Post List

Social Science posts

(Modify Search »)

  • September 11, 2011
  • 01:06 PM
  • 1,062 views

Compositionality and Bilingualism

by Sean Roberts in A Replicated Typo 2.0

Languages evolve over time under a pressure to be learned by a new generation. Does learning two languages at once effect this pressure? My experiment says ... maybe.... Read more »

  • September 9, 2011
  • 02:04 PM
  • 1,122 views

The importance of sentimental landscapes

by Tim De Chant in Per Square Mile

When I was packing for the move from Chicago to Cambridge, I figured the transition would be easy for two reasons, both of which are related. First, the two cities share a temperate climate. I grew up in Wisconsin and love—absolutely love—the changing seasons. For example, I’m not merely unfazed by below zero weather, I [...]... Read more »

  • September 9, 2011
  • 01:00 PM
  • 1,229 views

Ingroups, Identities, and In-Memoriams: Why We Must Remember Never To Forget

by Melanie T in PsySociety

It has been ten years since September 11th, 2001. When we remember the events of that day, we often tend to focus on how well we remember all of the seemingly-minor details (despite evidence that these memories may not be quite so accurate). What we were wearing. What we ate for breakfast. Where we were sitting while we watched the news coverage.

Our practically-obsessive focus on these memories actually indicates much more than we realize. Despite mankind’s ever-present focus on the wi........ Read more »

Sahdra, B., & Ross, M. (2007) Group Identification and Historical Memory. Personality and Social Psychology Bulletin, 33(3), 384-395. DOI: 10.1177/0146167206296103  

Baumeister, R. F., & Hastings, S. (1997) Distortions of collective memory: How groups flatter and deceive themselves. In J. W. Pennebaker, D. Paez, , 277-293. info:/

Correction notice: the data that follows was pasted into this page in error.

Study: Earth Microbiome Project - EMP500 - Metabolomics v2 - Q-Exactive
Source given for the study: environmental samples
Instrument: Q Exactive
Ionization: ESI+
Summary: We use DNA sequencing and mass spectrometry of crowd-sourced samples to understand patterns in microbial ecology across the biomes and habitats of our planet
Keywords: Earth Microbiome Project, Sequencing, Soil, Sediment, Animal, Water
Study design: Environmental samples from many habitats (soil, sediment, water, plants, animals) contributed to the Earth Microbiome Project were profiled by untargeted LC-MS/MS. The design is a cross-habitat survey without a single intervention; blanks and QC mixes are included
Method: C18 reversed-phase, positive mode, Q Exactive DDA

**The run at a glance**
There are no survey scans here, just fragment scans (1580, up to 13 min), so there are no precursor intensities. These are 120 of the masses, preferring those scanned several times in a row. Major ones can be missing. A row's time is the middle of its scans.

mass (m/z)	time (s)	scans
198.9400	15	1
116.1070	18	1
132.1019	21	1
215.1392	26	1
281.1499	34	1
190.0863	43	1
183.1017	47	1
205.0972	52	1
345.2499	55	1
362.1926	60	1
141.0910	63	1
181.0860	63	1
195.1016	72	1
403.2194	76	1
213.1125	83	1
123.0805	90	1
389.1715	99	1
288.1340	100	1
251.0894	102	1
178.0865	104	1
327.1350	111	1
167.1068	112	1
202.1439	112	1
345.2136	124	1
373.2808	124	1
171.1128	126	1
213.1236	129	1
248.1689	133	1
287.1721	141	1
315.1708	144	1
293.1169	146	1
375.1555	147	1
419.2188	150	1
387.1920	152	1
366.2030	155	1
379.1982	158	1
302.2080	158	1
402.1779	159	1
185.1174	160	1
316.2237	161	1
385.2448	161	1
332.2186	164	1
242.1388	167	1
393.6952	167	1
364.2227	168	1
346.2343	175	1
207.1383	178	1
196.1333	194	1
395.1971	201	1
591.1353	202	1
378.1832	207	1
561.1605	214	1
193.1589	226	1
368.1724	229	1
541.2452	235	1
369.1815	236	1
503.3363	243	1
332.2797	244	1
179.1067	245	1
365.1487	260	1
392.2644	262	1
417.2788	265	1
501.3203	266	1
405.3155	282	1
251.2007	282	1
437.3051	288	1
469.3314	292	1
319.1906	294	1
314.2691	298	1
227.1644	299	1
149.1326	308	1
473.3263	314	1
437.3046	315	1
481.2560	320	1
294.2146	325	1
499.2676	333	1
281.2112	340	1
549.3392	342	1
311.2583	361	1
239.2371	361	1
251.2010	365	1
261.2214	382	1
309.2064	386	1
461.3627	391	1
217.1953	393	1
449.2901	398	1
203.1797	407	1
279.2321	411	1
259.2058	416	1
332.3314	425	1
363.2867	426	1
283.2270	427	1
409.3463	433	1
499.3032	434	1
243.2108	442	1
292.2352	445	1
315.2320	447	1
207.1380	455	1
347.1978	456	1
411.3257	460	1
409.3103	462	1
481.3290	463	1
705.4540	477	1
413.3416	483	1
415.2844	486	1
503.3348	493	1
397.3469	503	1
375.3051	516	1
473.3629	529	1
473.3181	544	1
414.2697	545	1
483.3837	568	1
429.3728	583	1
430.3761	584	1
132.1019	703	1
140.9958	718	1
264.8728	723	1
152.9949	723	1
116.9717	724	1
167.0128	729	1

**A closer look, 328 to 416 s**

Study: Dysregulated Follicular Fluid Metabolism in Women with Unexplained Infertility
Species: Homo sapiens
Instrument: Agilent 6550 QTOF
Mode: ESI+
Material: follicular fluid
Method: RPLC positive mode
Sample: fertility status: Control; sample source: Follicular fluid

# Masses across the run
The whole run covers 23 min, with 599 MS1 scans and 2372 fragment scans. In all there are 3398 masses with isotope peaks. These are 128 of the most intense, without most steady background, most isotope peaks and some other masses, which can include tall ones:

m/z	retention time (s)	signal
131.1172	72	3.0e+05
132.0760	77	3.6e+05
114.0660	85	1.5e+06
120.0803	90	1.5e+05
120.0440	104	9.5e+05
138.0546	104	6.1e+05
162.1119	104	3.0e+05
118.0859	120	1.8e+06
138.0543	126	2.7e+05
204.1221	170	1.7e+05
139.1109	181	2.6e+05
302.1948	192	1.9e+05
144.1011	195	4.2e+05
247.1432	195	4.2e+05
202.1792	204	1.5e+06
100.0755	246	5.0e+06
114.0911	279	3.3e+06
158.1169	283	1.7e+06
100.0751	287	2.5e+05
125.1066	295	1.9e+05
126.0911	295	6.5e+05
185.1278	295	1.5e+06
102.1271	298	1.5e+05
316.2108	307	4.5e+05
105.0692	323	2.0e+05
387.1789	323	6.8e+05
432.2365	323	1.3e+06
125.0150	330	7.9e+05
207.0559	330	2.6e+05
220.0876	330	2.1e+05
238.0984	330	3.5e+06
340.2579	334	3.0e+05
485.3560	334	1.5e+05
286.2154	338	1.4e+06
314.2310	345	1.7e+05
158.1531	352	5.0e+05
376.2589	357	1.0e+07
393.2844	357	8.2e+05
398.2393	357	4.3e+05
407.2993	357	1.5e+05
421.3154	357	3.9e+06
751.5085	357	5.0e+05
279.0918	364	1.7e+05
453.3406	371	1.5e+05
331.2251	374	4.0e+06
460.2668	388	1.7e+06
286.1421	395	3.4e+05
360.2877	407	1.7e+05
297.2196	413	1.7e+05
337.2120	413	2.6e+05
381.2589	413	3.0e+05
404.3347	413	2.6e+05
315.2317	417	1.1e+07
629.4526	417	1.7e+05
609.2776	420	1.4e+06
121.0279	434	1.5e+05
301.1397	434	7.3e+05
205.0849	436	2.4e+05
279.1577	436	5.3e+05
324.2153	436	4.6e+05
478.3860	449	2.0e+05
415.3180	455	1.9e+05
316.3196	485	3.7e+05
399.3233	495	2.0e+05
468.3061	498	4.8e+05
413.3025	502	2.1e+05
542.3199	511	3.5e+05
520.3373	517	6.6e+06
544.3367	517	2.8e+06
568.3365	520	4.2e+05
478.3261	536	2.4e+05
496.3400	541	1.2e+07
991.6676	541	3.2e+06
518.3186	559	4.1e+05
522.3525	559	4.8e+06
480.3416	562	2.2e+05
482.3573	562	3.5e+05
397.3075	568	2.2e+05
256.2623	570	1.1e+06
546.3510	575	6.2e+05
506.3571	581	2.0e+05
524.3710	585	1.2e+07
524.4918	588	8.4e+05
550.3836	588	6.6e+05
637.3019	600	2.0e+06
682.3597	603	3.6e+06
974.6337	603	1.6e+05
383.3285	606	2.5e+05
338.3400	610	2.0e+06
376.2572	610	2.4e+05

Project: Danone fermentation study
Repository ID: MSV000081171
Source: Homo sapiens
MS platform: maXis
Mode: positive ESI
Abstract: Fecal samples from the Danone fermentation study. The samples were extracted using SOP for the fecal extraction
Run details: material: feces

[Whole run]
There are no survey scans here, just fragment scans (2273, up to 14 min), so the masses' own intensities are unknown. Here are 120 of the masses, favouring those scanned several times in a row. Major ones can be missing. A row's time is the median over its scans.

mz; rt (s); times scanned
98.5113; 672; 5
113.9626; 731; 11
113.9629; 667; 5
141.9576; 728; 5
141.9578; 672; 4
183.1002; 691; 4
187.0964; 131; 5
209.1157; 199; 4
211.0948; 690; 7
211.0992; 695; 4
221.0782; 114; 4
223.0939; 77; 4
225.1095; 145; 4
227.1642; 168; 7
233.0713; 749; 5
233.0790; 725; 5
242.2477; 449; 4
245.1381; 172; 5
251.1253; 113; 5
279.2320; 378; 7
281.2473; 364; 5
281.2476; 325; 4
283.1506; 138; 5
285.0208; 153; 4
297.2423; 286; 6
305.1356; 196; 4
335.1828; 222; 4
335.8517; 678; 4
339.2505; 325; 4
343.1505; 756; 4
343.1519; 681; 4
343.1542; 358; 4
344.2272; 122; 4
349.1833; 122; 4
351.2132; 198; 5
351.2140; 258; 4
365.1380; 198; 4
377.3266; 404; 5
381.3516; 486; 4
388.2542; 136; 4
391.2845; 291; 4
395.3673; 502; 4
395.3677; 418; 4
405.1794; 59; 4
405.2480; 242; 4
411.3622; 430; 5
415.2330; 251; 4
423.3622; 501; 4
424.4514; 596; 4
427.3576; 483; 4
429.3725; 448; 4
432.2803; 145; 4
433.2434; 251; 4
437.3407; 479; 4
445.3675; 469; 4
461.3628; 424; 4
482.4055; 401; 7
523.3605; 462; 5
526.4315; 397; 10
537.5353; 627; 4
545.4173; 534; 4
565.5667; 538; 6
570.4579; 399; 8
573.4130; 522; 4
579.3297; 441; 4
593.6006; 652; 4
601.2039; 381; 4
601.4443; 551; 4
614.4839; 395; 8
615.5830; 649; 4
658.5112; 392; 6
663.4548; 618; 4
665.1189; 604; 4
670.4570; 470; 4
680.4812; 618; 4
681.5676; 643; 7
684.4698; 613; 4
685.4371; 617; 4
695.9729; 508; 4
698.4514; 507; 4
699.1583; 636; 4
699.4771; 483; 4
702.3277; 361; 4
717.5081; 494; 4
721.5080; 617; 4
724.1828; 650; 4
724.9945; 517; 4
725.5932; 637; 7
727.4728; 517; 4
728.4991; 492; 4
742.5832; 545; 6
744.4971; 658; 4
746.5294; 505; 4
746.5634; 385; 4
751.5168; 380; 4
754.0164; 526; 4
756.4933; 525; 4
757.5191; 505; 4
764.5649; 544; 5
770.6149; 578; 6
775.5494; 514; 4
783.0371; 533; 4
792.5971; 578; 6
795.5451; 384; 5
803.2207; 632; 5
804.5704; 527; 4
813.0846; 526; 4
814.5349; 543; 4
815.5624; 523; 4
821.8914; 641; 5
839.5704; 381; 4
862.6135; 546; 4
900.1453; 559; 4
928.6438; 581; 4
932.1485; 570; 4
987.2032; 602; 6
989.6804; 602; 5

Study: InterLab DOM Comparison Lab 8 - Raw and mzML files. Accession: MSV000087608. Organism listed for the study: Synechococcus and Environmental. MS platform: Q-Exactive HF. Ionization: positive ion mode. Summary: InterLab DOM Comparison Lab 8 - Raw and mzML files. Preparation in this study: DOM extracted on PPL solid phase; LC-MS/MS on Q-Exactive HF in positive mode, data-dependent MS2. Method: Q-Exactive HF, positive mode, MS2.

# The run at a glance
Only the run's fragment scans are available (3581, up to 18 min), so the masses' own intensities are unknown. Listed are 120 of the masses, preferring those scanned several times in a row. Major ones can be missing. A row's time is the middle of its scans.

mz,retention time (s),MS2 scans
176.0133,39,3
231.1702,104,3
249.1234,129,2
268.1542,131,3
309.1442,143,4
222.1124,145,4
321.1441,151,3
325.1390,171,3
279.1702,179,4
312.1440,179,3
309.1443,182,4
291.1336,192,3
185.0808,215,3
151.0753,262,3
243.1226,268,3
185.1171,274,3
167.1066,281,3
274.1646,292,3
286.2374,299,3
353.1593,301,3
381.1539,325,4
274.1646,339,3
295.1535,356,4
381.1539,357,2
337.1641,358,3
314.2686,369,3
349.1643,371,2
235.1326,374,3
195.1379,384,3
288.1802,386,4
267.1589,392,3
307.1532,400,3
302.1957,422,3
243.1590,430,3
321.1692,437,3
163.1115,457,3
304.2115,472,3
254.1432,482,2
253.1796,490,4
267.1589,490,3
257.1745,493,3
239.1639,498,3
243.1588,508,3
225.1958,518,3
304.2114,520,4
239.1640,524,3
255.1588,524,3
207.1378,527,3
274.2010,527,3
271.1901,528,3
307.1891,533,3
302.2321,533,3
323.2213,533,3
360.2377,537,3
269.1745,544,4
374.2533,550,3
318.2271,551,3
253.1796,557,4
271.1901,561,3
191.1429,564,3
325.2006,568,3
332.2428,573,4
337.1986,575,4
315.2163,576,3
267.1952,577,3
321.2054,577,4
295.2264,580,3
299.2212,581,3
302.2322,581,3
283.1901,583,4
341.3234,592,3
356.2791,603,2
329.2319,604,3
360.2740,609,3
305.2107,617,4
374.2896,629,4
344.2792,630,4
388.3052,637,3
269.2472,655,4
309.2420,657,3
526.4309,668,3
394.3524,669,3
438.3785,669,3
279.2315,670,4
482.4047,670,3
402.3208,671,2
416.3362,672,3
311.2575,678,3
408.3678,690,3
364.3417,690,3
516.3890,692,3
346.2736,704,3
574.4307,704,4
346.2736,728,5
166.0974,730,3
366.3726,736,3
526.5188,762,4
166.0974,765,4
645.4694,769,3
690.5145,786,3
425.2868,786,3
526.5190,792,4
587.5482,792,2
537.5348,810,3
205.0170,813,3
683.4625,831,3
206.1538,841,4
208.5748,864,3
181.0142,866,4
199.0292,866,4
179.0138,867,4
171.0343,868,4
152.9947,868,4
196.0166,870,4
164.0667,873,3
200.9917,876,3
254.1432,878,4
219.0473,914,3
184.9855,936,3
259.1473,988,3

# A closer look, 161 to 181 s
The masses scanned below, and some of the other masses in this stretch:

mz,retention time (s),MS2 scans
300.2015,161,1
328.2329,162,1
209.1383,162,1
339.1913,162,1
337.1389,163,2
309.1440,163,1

Milgram, S. (1963) Behavioral Study of obedience. The Journal of Abnormal and Social Psychology, 67(4), 371-378. DOI: 10.1037/h0040525  

  • September 9, 2011
  • 07:02 AM
  • 2,026 views

Simple Jury Persuasion: Would “if it doesn’t fit, you must acquit” still work?

by Doug Keene in The Jury Room

Catchy slogans, phrases and themes have long been the hallmark of a persuasive courtroom presentation. But new research throws a question on whether they are as effective as we would like to think. Researchers compared the effect of both logos (brands) and slogans (phrases) on subjects. They discuss past research where showing the Apple logo resulted [...]


Related posts:Simple Jury Persuasion: “You know you want to trust me!”
Simple Jury Persuasion: I’m too smart to fall for that!
Simpl........ Read more »

Laran, J., Dalton A., & Andrade, E. (2011) The curious case of behavioral backlash: Why brands produce priming effects and slogans produce reverse priming effects. . Journal of Consumer Research. info:/

  • September 8, 2011
  • 11:12 AM
  • 1,031 views

No Blank Slate (Part 2): In Closing, Treat Your Jurors as Instrumental Arguers

by Persuasion Strategies in Persuasive Litigator

Your case has finally gone to the jury, and the panel is now ensconced in the jury room. What are they doing in there? Are they carefully and logically arguing the merits of your case, considering all sides until the truth wins out? If you have ever watched a closed-circuit feed of mock jury deliberations, or talked in detail with actual jurors after a verdict, you know the answer is, "No, not really doing that." What they are likely doing instead is using argument instrumentally, as a tool ........ Read more »

Mercier H, & Sperber D. (2011) Why do humans reason? Arguments for an argumentative theory. The Behavioral and brain sciences, 34(2), 57. PMID: 21447233  

  • September 8, 2011
  • 09:01 AM
  • 1,180 views

The Language Evolution Tree: Yet more evidence

by Sean Roberts in A Replicated Typo 2.0

More evidence that acacia trees had a role to play in the evolution of langauge.... Read more »

Sean Geraint. (2011) Language Evolution and the Acacia Tree. Speculative Grammarian, Vol CLXII(4). info:/

  • September 7, 2011
  • 05:15 PM
  • 1,242 views

Smashing Daniel Dennett’s Spell

by Cris Campbell in Genealogy of Religion

Several years ago I read Daniel Dennett’s Breaking the Spell: Religion as a Natural Phenomenon (2006). It wasn’t easy. This is not because Dennett’s ideas and arguments are difficult (they aren’t). It is because I don’t care for Dennett’s style. While I can overlook stylistic deficiencies if the substance is solid, in this case I [...]... Read more »

  • September 7, 2011
  • 12:13 PM
  • 1,194 views

Whose Name Is It Anyway?